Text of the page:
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DIgital illustration of dna in vials of different colors.

Late last year, Justina Crawford decided to swab the inside of her mouth for a saliva sample to do a DNA test.

Ms. Crawford, a 30-year-old working in Boston who is African-American, had never done a DNA test before because she worried about who would have access to her genetic information. But her growing curiosity about her family history led her to set her reservations aside. “I want to know my roots,” she said, and purchased a kit from African Ancestry Inc., a DNA testing company.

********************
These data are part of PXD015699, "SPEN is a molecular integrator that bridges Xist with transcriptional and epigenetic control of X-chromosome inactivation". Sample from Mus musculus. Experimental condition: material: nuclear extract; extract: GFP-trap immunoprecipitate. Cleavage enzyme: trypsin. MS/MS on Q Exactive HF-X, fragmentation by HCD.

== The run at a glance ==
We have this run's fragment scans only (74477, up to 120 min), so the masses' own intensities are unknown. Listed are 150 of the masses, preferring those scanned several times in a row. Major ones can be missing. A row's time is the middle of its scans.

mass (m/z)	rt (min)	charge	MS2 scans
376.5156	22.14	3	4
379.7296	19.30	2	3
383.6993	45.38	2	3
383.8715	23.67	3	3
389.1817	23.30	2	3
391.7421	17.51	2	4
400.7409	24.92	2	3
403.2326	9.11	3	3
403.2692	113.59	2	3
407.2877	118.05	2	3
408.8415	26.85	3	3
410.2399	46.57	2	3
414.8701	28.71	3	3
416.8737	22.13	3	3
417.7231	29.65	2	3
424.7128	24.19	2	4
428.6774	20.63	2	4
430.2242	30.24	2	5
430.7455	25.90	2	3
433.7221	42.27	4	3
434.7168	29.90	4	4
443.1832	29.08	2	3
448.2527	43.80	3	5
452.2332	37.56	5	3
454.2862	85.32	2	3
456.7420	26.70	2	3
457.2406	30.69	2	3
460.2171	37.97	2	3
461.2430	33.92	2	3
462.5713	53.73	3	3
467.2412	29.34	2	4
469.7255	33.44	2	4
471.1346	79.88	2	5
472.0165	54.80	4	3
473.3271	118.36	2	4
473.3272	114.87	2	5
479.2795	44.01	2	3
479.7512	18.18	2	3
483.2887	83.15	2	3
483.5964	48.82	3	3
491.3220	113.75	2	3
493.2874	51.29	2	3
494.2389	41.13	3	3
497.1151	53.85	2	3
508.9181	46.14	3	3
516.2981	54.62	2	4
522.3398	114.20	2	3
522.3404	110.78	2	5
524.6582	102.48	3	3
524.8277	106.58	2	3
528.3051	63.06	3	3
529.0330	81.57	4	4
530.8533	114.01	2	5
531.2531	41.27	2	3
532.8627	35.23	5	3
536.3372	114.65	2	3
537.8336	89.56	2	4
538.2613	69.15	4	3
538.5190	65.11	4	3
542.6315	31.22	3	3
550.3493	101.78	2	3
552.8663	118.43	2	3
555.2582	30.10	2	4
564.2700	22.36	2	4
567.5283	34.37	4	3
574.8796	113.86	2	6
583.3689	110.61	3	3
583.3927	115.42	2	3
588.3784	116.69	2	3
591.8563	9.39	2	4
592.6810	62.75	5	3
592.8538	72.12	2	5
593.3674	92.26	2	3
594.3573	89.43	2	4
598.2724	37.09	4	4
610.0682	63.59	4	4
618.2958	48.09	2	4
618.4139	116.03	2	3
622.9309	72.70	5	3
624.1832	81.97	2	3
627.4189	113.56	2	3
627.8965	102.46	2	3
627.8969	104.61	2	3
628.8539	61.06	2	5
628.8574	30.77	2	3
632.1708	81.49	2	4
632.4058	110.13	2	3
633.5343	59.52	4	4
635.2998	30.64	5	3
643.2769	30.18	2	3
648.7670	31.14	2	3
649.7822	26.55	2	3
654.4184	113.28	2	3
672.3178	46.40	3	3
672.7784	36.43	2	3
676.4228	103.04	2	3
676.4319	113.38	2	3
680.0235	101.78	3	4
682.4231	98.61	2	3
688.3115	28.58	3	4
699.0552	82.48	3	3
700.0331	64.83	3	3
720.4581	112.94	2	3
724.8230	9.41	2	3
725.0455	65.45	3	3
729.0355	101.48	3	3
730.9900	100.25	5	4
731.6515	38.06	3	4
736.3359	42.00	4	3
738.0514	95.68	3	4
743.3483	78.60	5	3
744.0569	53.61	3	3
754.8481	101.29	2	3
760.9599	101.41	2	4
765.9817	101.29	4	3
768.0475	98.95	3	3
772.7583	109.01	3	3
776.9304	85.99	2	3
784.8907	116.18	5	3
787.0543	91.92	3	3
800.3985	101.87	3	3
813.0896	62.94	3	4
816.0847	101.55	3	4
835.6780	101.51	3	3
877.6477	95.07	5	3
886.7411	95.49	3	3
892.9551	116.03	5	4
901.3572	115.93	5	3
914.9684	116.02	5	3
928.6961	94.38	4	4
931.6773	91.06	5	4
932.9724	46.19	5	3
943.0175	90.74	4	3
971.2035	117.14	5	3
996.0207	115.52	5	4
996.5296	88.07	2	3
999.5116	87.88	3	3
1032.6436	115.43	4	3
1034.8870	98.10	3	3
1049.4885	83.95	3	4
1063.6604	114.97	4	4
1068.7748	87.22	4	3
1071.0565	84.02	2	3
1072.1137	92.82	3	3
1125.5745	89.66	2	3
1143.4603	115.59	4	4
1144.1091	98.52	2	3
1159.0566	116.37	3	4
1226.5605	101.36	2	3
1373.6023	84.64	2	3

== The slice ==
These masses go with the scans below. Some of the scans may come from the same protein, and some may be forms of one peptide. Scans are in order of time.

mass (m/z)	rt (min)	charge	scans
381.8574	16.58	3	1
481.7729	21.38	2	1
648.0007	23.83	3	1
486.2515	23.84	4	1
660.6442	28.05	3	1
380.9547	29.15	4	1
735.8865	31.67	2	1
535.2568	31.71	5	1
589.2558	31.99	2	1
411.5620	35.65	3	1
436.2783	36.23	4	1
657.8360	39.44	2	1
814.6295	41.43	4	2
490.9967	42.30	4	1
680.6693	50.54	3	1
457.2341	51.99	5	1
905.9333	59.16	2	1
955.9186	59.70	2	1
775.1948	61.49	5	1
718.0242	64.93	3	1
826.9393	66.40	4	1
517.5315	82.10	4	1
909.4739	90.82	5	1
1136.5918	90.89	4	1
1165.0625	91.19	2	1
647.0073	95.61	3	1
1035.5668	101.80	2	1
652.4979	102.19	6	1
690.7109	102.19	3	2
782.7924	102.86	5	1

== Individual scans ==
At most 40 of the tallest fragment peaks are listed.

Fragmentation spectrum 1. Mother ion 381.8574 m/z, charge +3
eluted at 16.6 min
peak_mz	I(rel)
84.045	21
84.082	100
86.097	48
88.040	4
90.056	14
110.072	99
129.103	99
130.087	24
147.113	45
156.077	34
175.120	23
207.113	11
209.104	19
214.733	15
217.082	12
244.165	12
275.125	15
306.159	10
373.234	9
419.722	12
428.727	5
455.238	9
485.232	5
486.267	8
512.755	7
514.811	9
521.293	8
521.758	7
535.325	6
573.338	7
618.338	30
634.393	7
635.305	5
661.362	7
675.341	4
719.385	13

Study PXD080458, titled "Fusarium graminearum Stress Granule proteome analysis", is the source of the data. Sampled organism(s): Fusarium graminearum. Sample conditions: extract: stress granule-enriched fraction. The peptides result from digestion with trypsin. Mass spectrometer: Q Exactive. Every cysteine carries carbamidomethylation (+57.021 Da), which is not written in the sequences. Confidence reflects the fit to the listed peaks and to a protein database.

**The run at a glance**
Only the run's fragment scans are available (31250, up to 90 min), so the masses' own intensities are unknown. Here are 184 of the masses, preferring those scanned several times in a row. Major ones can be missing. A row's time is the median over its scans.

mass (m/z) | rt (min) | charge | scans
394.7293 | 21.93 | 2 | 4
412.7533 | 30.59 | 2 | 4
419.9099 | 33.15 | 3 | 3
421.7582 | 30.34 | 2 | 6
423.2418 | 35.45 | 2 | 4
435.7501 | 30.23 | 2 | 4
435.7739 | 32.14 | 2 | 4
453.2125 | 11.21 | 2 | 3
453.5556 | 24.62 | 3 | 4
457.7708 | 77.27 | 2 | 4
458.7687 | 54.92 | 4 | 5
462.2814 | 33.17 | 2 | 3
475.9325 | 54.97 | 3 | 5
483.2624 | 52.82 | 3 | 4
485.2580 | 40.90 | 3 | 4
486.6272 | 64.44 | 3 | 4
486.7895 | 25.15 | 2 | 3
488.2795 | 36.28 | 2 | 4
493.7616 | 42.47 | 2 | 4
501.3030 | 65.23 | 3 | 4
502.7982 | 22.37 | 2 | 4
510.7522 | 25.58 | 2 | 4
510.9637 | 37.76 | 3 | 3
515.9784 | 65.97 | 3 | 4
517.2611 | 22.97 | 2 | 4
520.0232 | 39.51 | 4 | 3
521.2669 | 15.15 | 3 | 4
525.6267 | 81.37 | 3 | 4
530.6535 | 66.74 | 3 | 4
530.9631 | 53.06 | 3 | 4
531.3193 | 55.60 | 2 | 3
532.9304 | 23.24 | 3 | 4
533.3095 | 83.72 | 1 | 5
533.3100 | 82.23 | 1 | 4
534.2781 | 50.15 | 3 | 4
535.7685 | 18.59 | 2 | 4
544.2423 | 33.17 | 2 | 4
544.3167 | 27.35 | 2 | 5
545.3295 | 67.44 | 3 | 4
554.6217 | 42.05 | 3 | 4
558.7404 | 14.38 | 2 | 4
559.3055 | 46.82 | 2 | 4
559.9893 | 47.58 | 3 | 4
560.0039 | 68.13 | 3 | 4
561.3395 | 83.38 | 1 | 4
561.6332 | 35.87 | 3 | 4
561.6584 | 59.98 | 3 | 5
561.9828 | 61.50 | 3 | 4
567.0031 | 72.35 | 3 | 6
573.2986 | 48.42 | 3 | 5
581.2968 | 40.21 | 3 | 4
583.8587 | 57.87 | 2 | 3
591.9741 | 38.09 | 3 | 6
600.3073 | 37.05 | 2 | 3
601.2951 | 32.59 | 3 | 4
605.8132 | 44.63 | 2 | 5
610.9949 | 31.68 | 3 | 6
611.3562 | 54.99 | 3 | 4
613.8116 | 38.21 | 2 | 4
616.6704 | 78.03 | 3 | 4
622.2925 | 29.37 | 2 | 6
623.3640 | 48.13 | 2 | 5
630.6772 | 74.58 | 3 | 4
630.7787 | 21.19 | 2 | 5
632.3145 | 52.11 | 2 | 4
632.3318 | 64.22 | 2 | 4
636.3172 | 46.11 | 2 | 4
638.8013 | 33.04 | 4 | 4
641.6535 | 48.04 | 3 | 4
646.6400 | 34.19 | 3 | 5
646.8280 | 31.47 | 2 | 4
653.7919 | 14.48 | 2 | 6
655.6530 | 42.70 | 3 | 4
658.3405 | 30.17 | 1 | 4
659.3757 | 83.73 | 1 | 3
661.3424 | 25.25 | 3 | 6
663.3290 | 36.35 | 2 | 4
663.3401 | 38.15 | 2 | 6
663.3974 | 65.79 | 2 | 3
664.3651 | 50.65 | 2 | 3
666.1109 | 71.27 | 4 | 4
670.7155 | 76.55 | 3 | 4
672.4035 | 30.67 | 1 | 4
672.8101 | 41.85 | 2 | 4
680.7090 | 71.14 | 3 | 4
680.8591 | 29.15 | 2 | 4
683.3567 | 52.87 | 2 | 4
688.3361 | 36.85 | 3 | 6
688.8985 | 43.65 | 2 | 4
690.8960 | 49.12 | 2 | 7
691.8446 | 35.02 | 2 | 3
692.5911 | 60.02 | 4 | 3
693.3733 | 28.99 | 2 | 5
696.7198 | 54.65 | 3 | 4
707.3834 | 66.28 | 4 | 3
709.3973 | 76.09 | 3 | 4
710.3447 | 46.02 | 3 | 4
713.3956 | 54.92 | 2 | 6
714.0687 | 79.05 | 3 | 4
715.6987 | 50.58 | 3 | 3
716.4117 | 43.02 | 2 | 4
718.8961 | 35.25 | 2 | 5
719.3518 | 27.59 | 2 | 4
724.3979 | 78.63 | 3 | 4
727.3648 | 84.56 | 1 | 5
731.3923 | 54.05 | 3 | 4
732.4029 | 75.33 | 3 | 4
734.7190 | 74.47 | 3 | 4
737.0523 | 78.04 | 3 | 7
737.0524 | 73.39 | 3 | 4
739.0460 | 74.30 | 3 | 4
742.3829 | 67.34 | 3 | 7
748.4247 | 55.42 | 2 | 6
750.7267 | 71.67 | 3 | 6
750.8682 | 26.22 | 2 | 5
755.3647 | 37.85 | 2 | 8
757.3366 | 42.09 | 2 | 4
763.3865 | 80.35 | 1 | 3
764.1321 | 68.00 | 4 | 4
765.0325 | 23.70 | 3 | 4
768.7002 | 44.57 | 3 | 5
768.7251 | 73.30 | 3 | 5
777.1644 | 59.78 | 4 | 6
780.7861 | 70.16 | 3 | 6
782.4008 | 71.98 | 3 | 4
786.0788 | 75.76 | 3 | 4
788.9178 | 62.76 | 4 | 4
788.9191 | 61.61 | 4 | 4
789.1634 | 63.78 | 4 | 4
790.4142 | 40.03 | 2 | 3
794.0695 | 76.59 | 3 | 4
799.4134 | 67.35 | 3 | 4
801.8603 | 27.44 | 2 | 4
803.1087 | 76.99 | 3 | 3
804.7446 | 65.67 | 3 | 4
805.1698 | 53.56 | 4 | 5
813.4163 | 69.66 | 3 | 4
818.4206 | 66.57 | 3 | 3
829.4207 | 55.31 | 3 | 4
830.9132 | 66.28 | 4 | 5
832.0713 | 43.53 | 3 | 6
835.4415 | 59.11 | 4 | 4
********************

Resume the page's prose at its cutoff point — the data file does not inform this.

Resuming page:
Scientists and private genetic testing companies are making a push to enroll more African-Americans in genetic research and databases. As the popularity and wider availability of genetic testing grows, so have calls from the scientific community about the need for genetic diversity in future research. In the past, genomic research was predominantly skewed to people of European ancestry. As a result, African-Americans—as well as people of different demographic backgrounds—weren’t well represented in some important health research.

But before they sign up, many African-Americans have to overcome concern about potential misuse of DNA results and...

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